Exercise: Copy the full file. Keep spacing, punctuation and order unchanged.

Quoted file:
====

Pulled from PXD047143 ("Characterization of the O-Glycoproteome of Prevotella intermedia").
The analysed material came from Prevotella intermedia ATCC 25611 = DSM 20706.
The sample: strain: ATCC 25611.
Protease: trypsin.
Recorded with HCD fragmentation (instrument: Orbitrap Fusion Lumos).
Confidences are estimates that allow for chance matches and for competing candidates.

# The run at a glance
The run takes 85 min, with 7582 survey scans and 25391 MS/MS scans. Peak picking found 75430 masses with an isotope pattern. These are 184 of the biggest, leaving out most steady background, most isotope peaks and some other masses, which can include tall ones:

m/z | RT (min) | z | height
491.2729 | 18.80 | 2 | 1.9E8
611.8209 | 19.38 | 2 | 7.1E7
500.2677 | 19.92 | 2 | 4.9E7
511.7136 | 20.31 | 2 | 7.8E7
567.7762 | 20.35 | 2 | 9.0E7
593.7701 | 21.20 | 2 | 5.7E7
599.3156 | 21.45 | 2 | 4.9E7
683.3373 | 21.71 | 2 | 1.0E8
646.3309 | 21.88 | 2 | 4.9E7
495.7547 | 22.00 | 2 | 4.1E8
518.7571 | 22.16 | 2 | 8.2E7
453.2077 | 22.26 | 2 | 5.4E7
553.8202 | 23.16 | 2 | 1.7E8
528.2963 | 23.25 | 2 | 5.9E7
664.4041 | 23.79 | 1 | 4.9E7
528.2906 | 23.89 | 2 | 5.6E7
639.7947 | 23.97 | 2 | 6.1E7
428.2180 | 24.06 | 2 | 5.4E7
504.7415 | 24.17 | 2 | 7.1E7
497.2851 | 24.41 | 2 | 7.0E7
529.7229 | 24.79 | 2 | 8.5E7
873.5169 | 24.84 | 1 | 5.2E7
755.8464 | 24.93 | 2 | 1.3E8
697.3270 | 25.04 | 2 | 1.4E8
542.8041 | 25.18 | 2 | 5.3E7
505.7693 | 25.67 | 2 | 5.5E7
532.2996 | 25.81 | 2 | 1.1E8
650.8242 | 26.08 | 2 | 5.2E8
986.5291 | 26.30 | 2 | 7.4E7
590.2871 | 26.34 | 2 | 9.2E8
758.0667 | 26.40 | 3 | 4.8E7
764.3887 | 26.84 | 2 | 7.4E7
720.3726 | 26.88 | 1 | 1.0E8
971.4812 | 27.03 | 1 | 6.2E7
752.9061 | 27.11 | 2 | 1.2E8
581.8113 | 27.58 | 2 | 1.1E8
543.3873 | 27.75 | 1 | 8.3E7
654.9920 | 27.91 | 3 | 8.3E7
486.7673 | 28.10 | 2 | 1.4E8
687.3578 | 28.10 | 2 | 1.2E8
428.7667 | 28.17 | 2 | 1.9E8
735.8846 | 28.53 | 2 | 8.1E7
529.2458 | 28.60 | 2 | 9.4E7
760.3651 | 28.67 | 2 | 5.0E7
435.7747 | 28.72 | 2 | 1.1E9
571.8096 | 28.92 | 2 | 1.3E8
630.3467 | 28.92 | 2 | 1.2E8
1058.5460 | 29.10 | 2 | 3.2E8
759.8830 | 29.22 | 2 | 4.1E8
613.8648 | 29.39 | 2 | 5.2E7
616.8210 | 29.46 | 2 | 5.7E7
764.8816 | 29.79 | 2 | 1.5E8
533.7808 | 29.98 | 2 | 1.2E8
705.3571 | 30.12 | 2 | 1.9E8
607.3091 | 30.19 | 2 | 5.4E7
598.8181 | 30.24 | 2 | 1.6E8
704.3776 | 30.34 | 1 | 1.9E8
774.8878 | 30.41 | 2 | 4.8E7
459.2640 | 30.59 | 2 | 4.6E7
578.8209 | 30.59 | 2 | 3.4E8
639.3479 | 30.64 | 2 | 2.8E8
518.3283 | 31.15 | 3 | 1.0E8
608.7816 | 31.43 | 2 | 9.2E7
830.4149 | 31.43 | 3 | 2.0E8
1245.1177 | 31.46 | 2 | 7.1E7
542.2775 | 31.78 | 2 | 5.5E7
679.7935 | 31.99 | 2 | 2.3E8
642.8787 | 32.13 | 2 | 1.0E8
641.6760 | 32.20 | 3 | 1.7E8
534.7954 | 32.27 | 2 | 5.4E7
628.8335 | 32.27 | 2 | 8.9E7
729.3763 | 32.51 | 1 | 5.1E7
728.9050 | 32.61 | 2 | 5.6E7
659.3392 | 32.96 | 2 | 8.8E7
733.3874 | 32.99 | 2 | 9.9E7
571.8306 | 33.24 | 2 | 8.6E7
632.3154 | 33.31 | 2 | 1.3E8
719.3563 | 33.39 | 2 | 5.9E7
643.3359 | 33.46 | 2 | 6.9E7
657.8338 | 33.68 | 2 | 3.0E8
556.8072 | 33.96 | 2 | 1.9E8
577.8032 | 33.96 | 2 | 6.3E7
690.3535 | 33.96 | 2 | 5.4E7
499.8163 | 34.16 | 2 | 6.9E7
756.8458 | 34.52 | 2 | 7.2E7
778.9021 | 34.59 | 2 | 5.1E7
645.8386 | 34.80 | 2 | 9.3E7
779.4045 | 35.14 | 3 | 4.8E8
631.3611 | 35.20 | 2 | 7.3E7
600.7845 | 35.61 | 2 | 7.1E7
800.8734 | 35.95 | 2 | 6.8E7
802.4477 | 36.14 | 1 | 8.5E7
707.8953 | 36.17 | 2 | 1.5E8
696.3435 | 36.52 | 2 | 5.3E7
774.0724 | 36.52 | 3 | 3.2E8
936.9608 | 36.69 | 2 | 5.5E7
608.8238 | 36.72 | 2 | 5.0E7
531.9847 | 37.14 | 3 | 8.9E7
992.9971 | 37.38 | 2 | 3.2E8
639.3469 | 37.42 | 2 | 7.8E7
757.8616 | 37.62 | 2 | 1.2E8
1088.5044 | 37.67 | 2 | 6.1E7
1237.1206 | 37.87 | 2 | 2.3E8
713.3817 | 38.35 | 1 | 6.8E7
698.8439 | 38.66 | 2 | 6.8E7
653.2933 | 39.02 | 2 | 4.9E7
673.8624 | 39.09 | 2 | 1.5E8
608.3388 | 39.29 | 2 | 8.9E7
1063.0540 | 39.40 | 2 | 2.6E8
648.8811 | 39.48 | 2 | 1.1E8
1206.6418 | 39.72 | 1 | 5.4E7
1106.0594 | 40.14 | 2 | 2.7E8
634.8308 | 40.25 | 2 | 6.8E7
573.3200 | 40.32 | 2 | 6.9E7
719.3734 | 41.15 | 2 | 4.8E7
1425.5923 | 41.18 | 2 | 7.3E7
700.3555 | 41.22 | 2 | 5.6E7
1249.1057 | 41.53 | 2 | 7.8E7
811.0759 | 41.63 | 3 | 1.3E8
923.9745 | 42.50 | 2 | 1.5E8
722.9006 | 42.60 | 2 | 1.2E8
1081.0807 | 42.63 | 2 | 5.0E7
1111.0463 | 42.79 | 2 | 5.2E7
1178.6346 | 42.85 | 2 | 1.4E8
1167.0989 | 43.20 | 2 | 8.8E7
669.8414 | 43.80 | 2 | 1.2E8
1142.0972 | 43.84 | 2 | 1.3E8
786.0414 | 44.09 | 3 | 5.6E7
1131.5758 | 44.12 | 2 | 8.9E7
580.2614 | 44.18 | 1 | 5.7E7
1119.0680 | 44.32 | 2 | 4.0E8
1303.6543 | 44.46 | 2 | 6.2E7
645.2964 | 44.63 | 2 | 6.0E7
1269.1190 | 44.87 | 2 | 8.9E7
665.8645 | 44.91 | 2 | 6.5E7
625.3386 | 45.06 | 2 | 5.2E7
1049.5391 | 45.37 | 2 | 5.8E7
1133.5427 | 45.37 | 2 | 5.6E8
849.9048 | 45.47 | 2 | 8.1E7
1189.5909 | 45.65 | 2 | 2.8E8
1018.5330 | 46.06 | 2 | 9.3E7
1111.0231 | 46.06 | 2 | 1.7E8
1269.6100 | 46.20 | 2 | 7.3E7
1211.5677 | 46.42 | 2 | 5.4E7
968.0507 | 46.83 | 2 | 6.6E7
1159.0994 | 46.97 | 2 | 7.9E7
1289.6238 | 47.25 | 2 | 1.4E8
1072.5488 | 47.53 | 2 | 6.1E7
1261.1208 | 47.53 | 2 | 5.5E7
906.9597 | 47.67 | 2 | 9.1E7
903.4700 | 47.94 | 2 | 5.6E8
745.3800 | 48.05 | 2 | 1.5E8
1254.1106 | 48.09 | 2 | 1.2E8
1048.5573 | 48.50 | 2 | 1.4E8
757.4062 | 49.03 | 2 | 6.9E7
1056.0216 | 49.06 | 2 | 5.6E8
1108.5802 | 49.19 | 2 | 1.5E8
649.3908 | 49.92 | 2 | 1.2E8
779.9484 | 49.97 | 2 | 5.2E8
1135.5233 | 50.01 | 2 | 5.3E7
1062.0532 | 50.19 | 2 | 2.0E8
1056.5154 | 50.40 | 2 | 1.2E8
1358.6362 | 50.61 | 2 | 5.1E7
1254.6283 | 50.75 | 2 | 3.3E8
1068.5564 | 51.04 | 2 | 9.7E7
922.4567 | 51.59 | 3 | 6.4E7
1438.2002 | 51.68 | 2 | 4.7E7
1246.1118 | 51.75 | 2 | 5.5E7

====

Pulled from PXD047143 ("Characterization of the O-Glycoproteome of Prevotella intermedia").
The analysed material came from Prevotella intermedia ATCC 25611 = DSM 20706.
The sample: strain: ATCC 25611.
Protease: trypsin.
Recorded with HCD fragmentation (instrument: Orbitrap Fusion Lumos).
Confidences are estimates that allow for chance matches and for competing candidates.

# The run at a glance
The run takes 85 min, with 7582 survey scans and 25391 MS/MS scans. Peak picking found 75430 masses with an isotope pattern. These are 184 of the biggest, leaving out most steady background, most isotope peaks and some other masses, which can include tall ones:

m/z | RT (min) | z | height
491.2729 | 18.80 | 2 | 1.9E8
611.8209 | 19.38 | 2 | 7.1E7
500.2677 | 19.92 | 2 | 4.9E7
511.7136 | 20.31 | 2 | 7.8E7
567.7762 | 20.35 | 2 | 9.0E7
593.7701 | 21.20 | 2 | 5.7E7
599.3156 | 21.45 | 2 | 4.9E7
683.3373 | 21.71 | 2 | 1.0E8
646.3309 | 21.88 | 2 | 4.9E7
495.7547 | 22.00 | 2 | 4.1E8
518.7571 | 22.16 | 2 | 8.2E7
453.2077 | 22.26 | 2 | 5.4E7
553.8202 | 23.16 | 2 | 1.7E8
528.2963 | 23.25 | 2 | 5.9E7
664.4041 | 23.79 | 1 | 4.9E7
528.2906 | 23.89 | 2 | 5.6E7
639.7947 | 23.97 | 2 | 6.1E7
428.2180 | 24.06 | 2 | 5.4E7
504.7415 | 24.17 | 2 | 7.1E7
497.2851 | 24.41 | 2 | 7.0E7
529.7229 | 24.79 | 2 | 8.5E7
873.5169 | 24.84 | 1 | 5.2E7
755.8464 | 24.93 | 2 | 1.3E8
697.3270 | 25.04 | 2 | 1.4E8
542.8041 | 25.18 | 2 | 5.3E7
505.7693 | 25.67 | 2 | 5.5E7
532.2996 | 25.81 | 2 | 1.1E8
650.8242 | 26.08 | 2 | 5.2E8
986.5291 | 26.30 | 2 | 7.4E7
590.2871 | 26.34 | 2 | 9.2E8
758.0667 | 26.40 | 3 | 4.8E7
764.3887 | 26.84 | 2 | 7.4E7
720.3726 | 26.88 | 1 | 1.0E8
971.4812 | 27.03 | 1 | 6.2E7
752.9061 | 27.11 | 2 | 1.2E8
581.8113 | 27.58 | 2 | 1.1E8
543.3873 | 27.75 | 1 | 8.3E7
654.9920 | 27.91 | 3 | 8.3E7
486.7673 | 28.10 | 2 | 1.4E8
687.3578 | 28.10 | 2 | 1.2E8
428.7667 | 28.17 | 2 | 1.9E8
735.8846 | 28.53 | 2 | 8.1E7
529.2458 | 28.60 | 2 | 9.4E7
760.3651 | 28.67 | 2 | 5.0E7
435.7747 | 28.72 | 2 | 1.1E9
571.8096 | 28.92 | 2 | 1.3E8
630.3467 | 28.92 | 2 | 1.2E8
1058.5460 | 29.10 | 2 | 3.2E8
759.8830 | 29.22 | 2 | 4.1E8
613.8648 | 29.39 | 2 | 5.2E7
616.8210 | 29.46 | 2 | 5.7E7
764.8816 | 29.79 | 2 | 1.5E8
533.7808 | 29.98 | 2 | 1.2E8
705.3571 | 30.12 | 2 | 1.9E8
607.3091 | 30.19 | 2 | 5.4E7
598.8181 | 30.24 | 2 | 1.6E8
704.3776 | 30.34 | 1 | 1.9E8
774.8878 | 30.41 | 2 | 4.8E7
459.2640 | 30.59 | 2 | 4.6E7
578.8209 | 30.59 | 2 | 3.4E8
639.3479 | 30.64 | 2 | 2.8E8
518.3283 | 31.15 | 3 | 1.0E8
608.7816 | 31.43 | 2 | 9.2E7
830.4149 | 31.43 | 3 | 2.0E8
1245.1177 | 31.46 | 2 | 7.1E7
542.2775 | 31.78 | 2 | 5.5E7
679.7935 | 31.99 | 2 | 2.3E8
642.8787 | 32.13 | 2 | 1.0E8
641.6760 | 32.20 | 3 | 1.7E8
534.7954 | 32.27 | 2 | 5.4E7
628.8335 | 32.27 | 2 | 8.9E7
729.3763 | 32.51 | 1 | 5.1E7
728.9050 | 32.61 | 2 | 5.6E7
659.3392 | 32.96 | 2 | 8.8E7
733.3874 | 32.99 | 2 | 9.9E7
571.8306 | 33.24 | 2 | 8.6E7
632.3154 | 33.31 | 2 | 1.3E8
719.3563 | 33.39 | 2 | 5.9E7
643.3359 | 33.46 | 2 | 6.9E7
657.8338 | 33.68 | 2 | 3.0E8
556.8072 | 33.96 | 2 | 1.9E8
577.8032 | 33.96 | 2 | 6.3E7
690.3535 | 33.96 | 2 | 5.4E7
499.8163 | 34.16 | 2 | 6.9E7
756.8458 | 34.52 | 2 | 7.2E7
778.9021 | 34.59 | 2 | 5.1E7
645.8386 | 34.80 | 2 | 9.3E7
779.4045 | 35.14 | 3 | 4.8E8
631.3611 | 35.20 | 2 | 7.3E7
600.7845 | 35.61 | 2 | 7.1E7
800.8734 | 35.95 | 2 | 6.8E7
802.4477 | 36.14 | 1 | 8.5E7
707.8953 | 36.17 | 2 | 1.5E8
696.3435 | 36.52 | 2 | 5.3E7
774.0724 | 36.52 | 3 | 3.2E8
936.9608 | 36.69 | 2 | 5.5E7
608.8238 | 36.72 | 2 | 5.0E7
531.9847 | 37.14 | 3 | 8.9E7
992.9971 | 37.38 | 2 | 3.2E8
639.3469 | 37.42 | 2 | 7.8E7
757.8616 | 37.62 | 2 | 1.2E8
1088.5044 | 37.67 | 2 | 6.1E7
1237.1206 | 37.87 | 2 | 2.3E8
713.3817 | 38.35 | 1 | 6.8E7
698.8439 | 38.66 | 2 | 6.8E7
653.2933 | 39.02 | 2 | 4.9E7
673.8624 | 39.09 | 2 | 1.5E8
608.3388 | 39.29 | 2 | 8.9E7
1063.0540 | 39.40 | 2 | 2.6E8
648.8811 | 39.48 | 2 | 1.1E8
1206.6418 | 39.72 | 1 | 5.4E7
1106.0594 | 40.14 | 2 | 2.7E8
634.8308 | 40.25 | 2 | 6.8E7
573.3200 | 40.32 | 2 | 6.9E7
719.3734 | 41.15 | 2 | 4.8E7
1425.5923 | 41.18 | 2 | 7.3E7
700.3555 | 41.22 | 2 | 5.6E7
1249.1057 | 41.53 | 2 | 7.8E7
811.0759 | 41.63 | 3 | 1.3E8
923.9745 | 42.50 | 2 | 1.5E8
722.9006 | 42.60 | 2 | 1.2E8
1081.0807 | 42.63 | 2 | 5.0E7
1111.0463 | 42.79 | 2 | 5.2E7
1178.6346 | 42.85 | 2 | 1.4E8
1167.0989 | 43.20 | 2 | 8.8E7
669.8414 | 43.80 | 2 | 1.2E8
1142.0972 | 43.84 | 2 | 1.3E8
786.0414 | 44.09 | 3 | 5.6E7
1131.5758 | 44.12 | 2 | 8.9E7
580.2614 | 44.18 | 1 | 5.7E7
1119.0680 | 44.32 | 2 | 4.0E8
1303.6543 | 44.46 | 2 | 6.2E7
645.2964 | 44.63 | 2 | 6.0E7
1269.1190 | 44.87 | 2 | 8.9E7
665.8645 | 44.91 | 2 | 6.5E7
625.3386 | 45.06 | 2 | 5.2E7
1049.5391 | 45.37 | 2 | 5.8E7
1133.5427 | 45.37 | 2 | 5.6E8
849.9048 | 45.47 | 2 | 8.1E7
1189.5909 | 45.65 | 2 | 2.8E8
1018.5330 | 46.06 | 2 | 9.3E7
1111.0231 | 46.06 | 2 | 1.7E8
1269.6100 | 46.20 | 2 | 7.3E7
1211.5677 | 46.42 | 2 | 5.4E7
968.0507 | 46.83 | 2 | 6.6E7
1159.0994 | 46.97 | 2 | 7.9E7
1289.6238 | 47.25 | 2 | 1.4E8
1072.5488 | 47.53 | 2 | 6.1E7
1261.1208 | 47.53 | 2 | 5.5E7
906.9597 | 47.67 | 2 | 9.1E7
903.4700 | 47.94 | 2 | 5.6E8
745.3800 | 48.05 | 2 | 1.5E8
1254.1106 | 48.09 | 2 | 1.2E8
1048.5573 | 48.50 | 2 | 1.4E8
757.4062 | 49.03 | 2 | 6.9E7
1056.0216 | 49.06 | 2 | 5.6E8
1108.5802 | 49.19 | 2 | 1.5E8
649.3908 | 49.92 | 2 | 1.2E8
779.9484 | 49.97 | 2 | 5.2E8
1135.5233 | 50.01 | 2 | 5.3E7
1062.0532 | 50.19 | 2 | 2.0E8
1056.5154 | 50.40 | 2 | 1.2E8
1358.6362 | 50.61 | 2 | 5.1E7
1254.6283 | 50.75 | 2 | 3.3E8
1068.5564 | 51.04 | 2 | 9.7E7
922.4567 | 51.59 | 3 | 6.4E7
1438.2002 | 51.68 | 2 | 4.7E7
1246.1118 | 51.75 | 2 | 5.5E7